Stranger in a Strange Land is probably the most famous of all of Heinlein's works, known even to people who don't really read science fiction. It was picked up by the 70s rebellion culture of free love and anti-establishment sentiments and thus came into common usage. This book has been reviewed to death, so I'm just going to lay out some of my impressions, after many readings over the decades.
Of course, the entire idea of the story came from the germ of Heinlein wondering to himself, "What if there once was a Martian named Smith?". The novel marks a bit of a turning point in his career, where he really began to focus on writing to and for adults about very contentious issues, like religion, sex, crime and punishment, social responsibility, and what it really means to be human.
In synopsis, a mixed-gender expedition lands on Mars, and all hands are reported lost. When the next expedition arrives, they find one survivor, Michael Valentine Smith, who is the son of the captain and the ship's doctor's wife, and who has - in the time lapse between expeditions - been raised by Martians, who have an ancient culture far different from our own. He is returned to Earth, and spends hundreds of pages learning how to be human. Once he figures it out, he spends the last hundred pages of the book trying to teach humans to escape the shame and misery of the human condition, using ways of thinking he learned on Mars.
Heinlein really fully realizes in Stranger an gimmick he used quite heavily in later novels, introducing an "elder" figure - in this case Jubal Harshaw, retired lawyer and active author - who can deliver the lectures that Heinlein needs spoken, on whatever topic Heinlein feels we need to understand.
On free love...Heinlein had had an open marriage for years, at this point (never mind that his first wife went nuts) and uses Jubal's preaching and Mike's boyish innocence about Earth people's reproductive habits to expound on all of the reasons why everyone has an unlimited supply of love to go around, and shouldn't feel any sense of shame about their bodies or their desires or with how many or what types of partners they want to share the physical act. Ace reporter Ben Caxton bears some of the brunt of Jubal's criticism for allowing the green monster of jealousy and the ugly sin of hypocrisy to keep him from enjoying to the utmost the sexual freedom that Mike and his groupies (did I mention he starts a church?) freely practice.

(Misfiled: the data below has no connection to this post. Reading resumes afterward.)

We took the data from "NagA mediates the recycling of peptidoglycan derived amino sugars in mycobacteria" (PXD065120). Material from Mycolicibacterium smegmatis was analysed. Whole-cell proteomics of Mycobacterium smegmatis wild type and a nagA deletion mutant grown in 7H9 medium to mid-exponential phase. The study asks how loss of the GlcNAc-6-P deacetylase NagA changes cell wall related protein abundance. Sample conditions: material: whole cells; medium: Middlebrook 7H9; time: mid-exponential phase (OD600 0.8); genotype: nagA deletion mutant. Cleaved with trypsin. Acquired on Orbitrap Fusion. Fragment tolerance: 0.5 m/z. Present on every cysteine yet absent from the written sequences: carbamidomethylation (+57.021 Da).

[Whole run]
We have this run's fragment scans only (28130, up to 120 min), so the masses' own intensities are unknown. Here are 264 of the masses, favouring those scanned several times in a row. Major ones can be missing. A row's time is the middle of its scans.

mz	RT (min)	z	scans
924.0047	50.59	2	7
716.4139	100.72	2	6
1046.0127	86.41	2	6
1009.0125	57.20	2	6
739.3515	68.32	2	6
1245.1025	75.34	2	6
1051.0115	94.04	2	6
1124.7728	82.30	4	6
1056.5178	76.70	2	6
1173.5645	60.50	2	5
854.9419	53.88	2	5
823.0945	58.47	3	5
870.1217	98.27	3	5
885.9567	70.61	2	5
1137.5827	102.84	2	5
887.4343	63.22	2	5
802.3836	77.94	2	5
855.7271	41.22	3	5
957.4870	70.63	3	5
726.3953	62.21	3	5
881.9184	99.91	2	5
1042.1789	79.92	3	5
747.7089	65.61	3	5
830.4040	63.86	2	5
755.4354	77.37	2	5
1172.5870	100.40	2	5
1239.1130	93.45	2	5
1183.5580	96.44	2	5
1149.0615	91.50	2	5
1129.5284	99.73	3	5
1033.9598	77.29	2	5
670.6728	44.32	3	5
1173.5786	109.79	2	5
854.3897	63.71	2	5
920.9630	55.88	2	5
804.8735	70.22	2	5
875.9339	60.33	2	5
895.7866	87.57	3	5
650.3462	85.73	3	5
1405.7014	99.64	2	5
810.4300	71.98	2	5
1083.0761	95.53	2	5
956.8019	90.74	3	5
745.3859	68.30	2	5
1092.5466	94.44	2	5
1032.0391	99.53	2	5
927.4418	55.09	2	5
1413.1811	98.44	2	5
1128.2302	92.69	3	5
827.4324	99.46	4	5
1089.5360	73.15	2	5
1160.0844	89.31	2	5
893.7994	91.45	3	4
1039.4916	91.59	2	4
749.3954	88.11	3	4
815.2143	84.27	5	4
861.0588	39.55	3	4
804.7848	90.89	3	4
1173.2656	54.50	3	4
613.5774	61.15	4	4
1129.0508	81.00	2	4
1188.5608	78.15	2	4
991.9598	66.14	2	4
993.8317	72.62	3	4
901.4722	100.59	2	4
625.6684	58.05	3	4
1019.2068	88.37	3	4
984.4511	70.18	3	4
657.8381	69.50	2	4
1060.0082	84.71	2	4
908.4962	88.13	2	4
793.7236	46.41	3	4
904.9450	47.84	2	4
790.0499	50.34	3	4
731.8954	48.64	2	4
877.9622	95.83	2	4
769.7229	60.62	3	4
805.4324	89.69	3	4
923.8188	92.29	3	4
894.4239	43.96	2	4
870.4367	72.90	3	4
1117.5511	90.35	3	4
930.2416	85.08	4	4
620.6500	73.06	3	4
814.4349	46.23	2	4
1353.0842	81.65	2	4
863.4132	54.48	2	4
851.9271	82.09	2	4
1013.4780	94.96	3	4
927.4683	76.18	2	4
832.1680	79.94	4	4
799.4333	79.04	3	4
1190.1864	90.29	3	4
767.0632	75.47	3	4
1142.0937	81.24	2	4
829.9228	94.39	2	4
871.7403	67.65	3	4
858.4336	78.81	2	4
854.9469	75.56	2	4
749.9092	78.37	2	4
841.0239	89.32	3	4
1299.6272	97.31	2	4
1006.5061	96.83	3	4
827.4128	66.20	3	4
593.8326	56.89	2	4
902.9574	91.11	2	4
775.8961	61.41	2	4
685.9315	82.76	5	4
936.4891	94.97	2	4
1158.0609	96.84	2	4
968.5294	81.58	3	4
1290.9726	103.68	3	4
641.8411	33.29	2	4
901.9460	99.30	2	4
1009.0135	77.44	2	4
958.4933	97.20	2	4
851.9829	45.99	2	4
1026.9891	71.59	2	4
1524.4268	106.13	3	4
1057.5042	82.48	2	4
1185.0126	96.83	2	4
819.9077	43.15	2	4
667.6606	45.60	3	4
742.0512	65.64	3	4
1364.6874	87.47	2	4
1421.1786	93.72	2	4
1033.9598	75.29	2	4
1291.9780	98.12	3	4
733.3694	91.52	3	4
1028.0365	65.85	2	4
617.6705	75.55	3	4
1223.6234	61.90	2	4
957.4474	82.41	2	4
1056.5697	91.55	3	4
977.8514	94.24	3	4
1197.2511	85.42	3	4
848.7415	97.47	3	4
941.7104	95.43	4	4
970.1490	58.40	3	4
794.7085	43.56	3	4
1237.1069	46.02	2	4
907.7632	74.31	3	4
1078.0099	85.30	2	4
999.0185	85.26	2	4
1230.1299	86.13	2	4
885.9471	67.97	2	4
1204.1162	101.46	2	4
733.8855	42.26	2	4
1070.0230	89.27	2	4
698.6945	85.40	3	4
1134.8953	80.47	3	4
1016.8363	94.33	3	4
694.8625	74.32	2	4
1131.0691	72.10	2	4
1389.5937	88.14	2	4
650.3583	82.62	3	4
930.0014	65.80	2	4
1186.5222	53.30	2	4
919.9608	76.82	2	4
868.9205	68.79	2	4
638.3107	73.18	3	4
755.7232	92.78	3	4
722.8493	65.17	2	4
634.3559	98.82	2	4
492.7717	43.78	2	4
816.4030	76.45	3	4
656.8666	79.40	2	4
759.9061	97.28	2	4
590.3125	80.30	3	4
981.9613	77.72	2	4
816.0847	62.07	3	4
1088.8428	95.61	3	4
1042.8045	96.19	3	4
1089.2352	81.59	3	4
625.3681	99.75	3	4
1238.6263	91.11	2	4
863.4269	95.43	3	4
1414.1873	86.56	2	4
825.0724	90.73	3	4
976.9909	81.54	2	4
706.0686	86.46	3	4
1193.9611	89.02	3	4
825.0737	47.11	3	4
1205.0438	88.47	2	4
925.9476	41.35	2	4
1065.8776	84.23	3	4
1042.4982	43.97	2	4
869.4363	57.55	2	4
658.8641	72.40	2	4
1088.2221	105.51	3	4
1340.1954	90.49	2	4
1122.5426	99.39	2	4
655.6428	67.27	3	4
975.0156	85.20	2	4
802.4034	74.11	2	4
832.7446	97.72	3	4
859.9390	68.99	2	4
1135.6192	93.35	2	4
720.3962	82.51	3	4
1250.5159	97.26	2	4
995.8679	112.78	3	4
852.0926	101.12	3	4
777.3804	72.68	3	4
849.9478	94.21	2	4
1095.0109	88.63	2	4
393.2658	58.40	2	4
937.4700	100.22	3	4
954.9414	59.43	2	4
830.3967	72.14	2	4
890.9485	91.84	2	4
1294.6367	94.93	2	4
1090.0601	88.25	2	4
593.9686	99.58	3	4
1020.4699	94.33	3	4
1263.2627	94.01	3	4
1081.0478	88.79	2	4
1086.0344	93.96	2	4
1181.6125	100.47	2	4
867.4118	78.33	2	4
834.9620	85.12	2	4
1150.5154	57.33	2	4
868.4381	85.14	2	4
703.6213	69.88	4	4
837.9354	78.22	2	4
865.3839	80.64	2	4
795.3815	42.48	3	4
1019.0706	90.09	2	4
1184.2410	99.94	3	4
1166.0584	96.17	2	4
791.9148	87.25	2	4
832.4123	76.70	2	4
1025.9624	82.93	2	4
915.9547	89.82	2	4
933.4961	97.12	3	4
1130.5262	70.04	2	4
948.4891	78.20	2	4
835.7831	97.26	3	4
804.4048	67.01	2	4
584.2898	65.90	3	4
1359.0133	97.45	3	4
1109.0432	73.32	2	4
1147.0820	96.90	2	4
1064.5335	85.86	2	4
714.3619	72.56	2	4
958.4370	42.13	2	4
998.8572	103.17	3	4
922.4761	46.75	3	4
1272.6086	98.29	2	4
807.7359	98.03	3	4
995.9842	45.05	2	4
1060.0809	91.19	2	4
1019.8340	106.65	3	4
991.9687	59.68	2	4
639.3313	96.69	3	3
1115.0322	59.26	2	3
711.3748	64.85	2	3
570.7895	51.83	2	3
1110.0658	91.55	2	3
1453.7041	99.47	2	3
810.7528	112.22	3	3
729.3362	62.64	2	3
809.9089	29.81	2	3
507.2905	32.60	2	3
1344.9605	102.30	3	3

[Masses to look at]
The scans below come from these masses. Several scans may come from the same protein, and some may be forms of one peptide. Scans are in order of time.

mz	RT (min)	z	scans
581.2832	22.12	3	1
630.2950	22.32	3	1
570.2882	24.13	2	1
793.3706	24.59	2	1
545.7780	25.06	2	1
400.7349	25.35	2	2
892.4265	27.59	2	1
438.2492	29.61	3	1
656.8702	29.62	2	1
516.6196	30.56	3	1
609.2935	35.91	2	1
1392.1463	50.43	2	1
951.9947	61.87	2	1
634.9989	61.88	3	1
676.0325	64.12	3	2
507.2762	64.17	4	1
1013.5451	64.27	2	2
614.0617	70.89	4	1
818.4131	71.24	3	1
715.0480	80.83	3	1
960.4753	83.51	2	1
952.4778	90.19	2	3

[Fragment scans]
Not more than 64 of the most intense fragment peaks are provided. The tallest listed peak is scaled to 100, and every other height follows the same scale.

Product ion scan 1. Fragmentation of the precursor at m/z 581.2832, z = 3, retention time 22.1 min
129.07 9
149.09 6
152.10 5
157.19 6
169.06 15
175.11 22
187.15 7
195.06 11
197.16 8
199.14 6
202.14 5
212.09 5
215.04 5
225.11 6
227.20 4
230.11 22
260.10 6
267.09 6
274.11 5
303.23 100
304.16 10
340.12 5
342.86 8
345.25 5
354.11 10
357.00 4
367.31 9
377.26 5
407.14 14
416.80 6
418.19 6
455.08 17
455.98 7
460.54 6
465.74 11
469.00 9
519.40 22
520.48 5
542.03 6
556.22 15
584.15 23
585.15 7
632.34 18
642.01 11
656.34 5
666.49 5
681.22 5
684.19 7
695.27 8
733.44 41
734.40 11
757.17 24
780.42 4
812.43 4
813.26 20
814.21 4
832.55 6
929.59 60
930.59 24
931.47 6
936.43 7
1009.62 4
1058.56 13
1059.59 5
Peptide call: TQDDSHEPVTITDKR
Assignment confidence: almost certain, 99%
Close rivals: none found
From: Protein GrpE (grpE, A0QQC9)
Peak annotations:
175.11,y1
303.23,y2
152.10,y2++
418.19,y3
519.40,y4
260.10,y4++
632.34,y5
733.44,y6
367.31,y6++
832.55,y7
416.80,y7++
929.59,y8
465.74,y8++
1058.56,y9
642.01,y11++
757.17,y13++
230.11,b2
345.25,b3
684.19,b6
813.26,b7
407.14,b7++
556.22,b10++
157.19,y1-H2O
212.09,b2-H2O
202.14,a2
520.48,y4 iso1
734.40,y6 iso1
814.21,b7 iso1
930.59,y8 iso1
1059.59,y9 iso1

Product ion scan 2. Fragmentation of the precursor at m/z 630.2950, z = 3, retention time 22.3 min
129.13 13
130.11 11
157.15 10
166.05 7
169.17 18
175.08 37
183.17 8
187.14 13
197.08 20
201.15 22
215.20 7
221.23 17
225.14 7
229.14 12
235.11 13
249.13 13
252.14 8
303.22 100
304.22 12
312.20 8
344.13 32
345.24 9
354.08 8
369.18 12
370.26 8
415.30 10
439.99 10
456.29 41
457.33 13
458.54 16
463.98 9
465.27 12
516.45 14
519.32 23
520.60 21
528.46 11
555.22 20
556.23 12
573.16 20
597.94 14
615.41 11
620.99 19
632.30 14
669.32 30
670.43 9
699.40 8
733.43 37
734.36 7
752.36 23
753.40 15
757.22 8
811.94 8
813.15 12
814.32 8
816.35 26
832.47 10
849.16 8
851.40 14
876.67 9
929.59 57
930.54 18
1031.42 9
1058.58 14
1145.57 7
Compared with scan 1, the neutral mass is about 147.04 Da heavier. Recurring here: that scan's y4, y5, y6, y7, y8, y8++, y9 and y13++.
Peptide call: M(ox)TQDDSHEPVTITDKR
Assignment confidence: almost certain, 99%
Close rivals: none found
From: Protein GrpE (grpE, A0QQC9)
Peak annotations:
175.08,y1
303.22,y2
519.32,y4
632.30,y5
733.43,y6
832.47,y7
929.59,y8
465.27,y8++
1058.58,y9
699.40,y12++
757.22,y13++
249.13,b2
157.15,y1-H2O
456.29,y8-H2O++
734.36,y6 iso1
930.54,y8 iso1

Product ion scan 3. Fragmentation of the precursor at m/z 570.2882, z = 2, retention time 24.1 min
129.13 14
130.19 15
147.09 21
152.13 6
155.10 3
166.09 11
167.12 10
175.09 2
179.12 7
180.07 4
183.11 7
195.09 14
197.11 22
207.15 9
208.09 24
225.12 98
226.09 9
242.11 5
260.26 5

I think we've managed to reap the results of the sexual revolution today, with its broken families, abandoned children, the genocide we call abortion on demand, and its degrading of social mores down to the most basic animal levels. It all looks great on paper, if you're a self-enlightened God on Earth, as Mike and his friends become.
Speaking of Mike's god-like powers, this is another theme that Heinlein was fascinated with for years, and occasionally tossed into the mix. ESP, telekinesis, precognition, and all of the mystical tricks of the mind are explained away in this novel when it turns out that we're all capable of miracles, if only we learn the proper way of using our entire brains - Mike learned it from the Martians.
There are some positive virtues that Jubal/Heinlein espouses, as well. Heinlein was always deeply patriotic, and in a future world that has now fallen under the rule of the United Nations, you still get the feeling that the U.S. of A is the best, most free place to live, and Harshaw demands that the President of the United States be given honor above all other nations by seating him at the head table with Mike when he is acting as the Martian ambassador. Jubal also delivers a great lecture about how to appreciate really good art, especially sculpture, with some of Rodin's pieces explained.
Heinlein's libertarian streak takes an interesting turn here. As the story begins to spool up, Jubal Harshaw is living in a seclusion - he's made enough money to build his "castle" and he doesn't have to put up with any nonsense from anyone. He obeys the laws he needs to obey (renders unto Caesar only what he must) and ignores the rest. He is a "man of good will", who cannot be bought, cannot be coerced, cannot be enslaved. Then the Man from Mars comes along and stirs up a storm in Jubal's household, wakening the old man from his slumbers, forcing him to take notice of a world that has for the most part, passed him by. I wonder if some other part of Heinlein's psyche was closely involved with that feeling; he lived in a small house in L.A. around this time, and was making a decent living from his writing, had no great cares nor obligations.
As the novel unfolds, Mike himself displays the ultimate in libertarian thought. He is a man who is totally in control of himself and his surroundings, he can't be physically attacked unless he allows it - his telepathy warns him of ill intentions, his telekinesis can block attacks, and if you really get on his nerves, he can disappear you into the fourth dimension. He can teleport away from any jail, survive naked in any environment, and make all the money in the stock market he needs - precognition, you know. His sense of morality and ethics comes from within, and it is rock-solid and perfectly good (maybe not from a judeo-christian perspective, but close enough). He needs no government, yet harms no one.
There's much more of interest I could talk about, but I'll leave something for you to discover on your own.
Personally, I think that Heinlein was very nearly at his peak at this point. The writing is interesting, engrossing, entertaining. There are only a few really good novels left in him at this point, before things started going downhill. It's grown a bit dated, now, but is still a fun read and a truly classic bit of SF.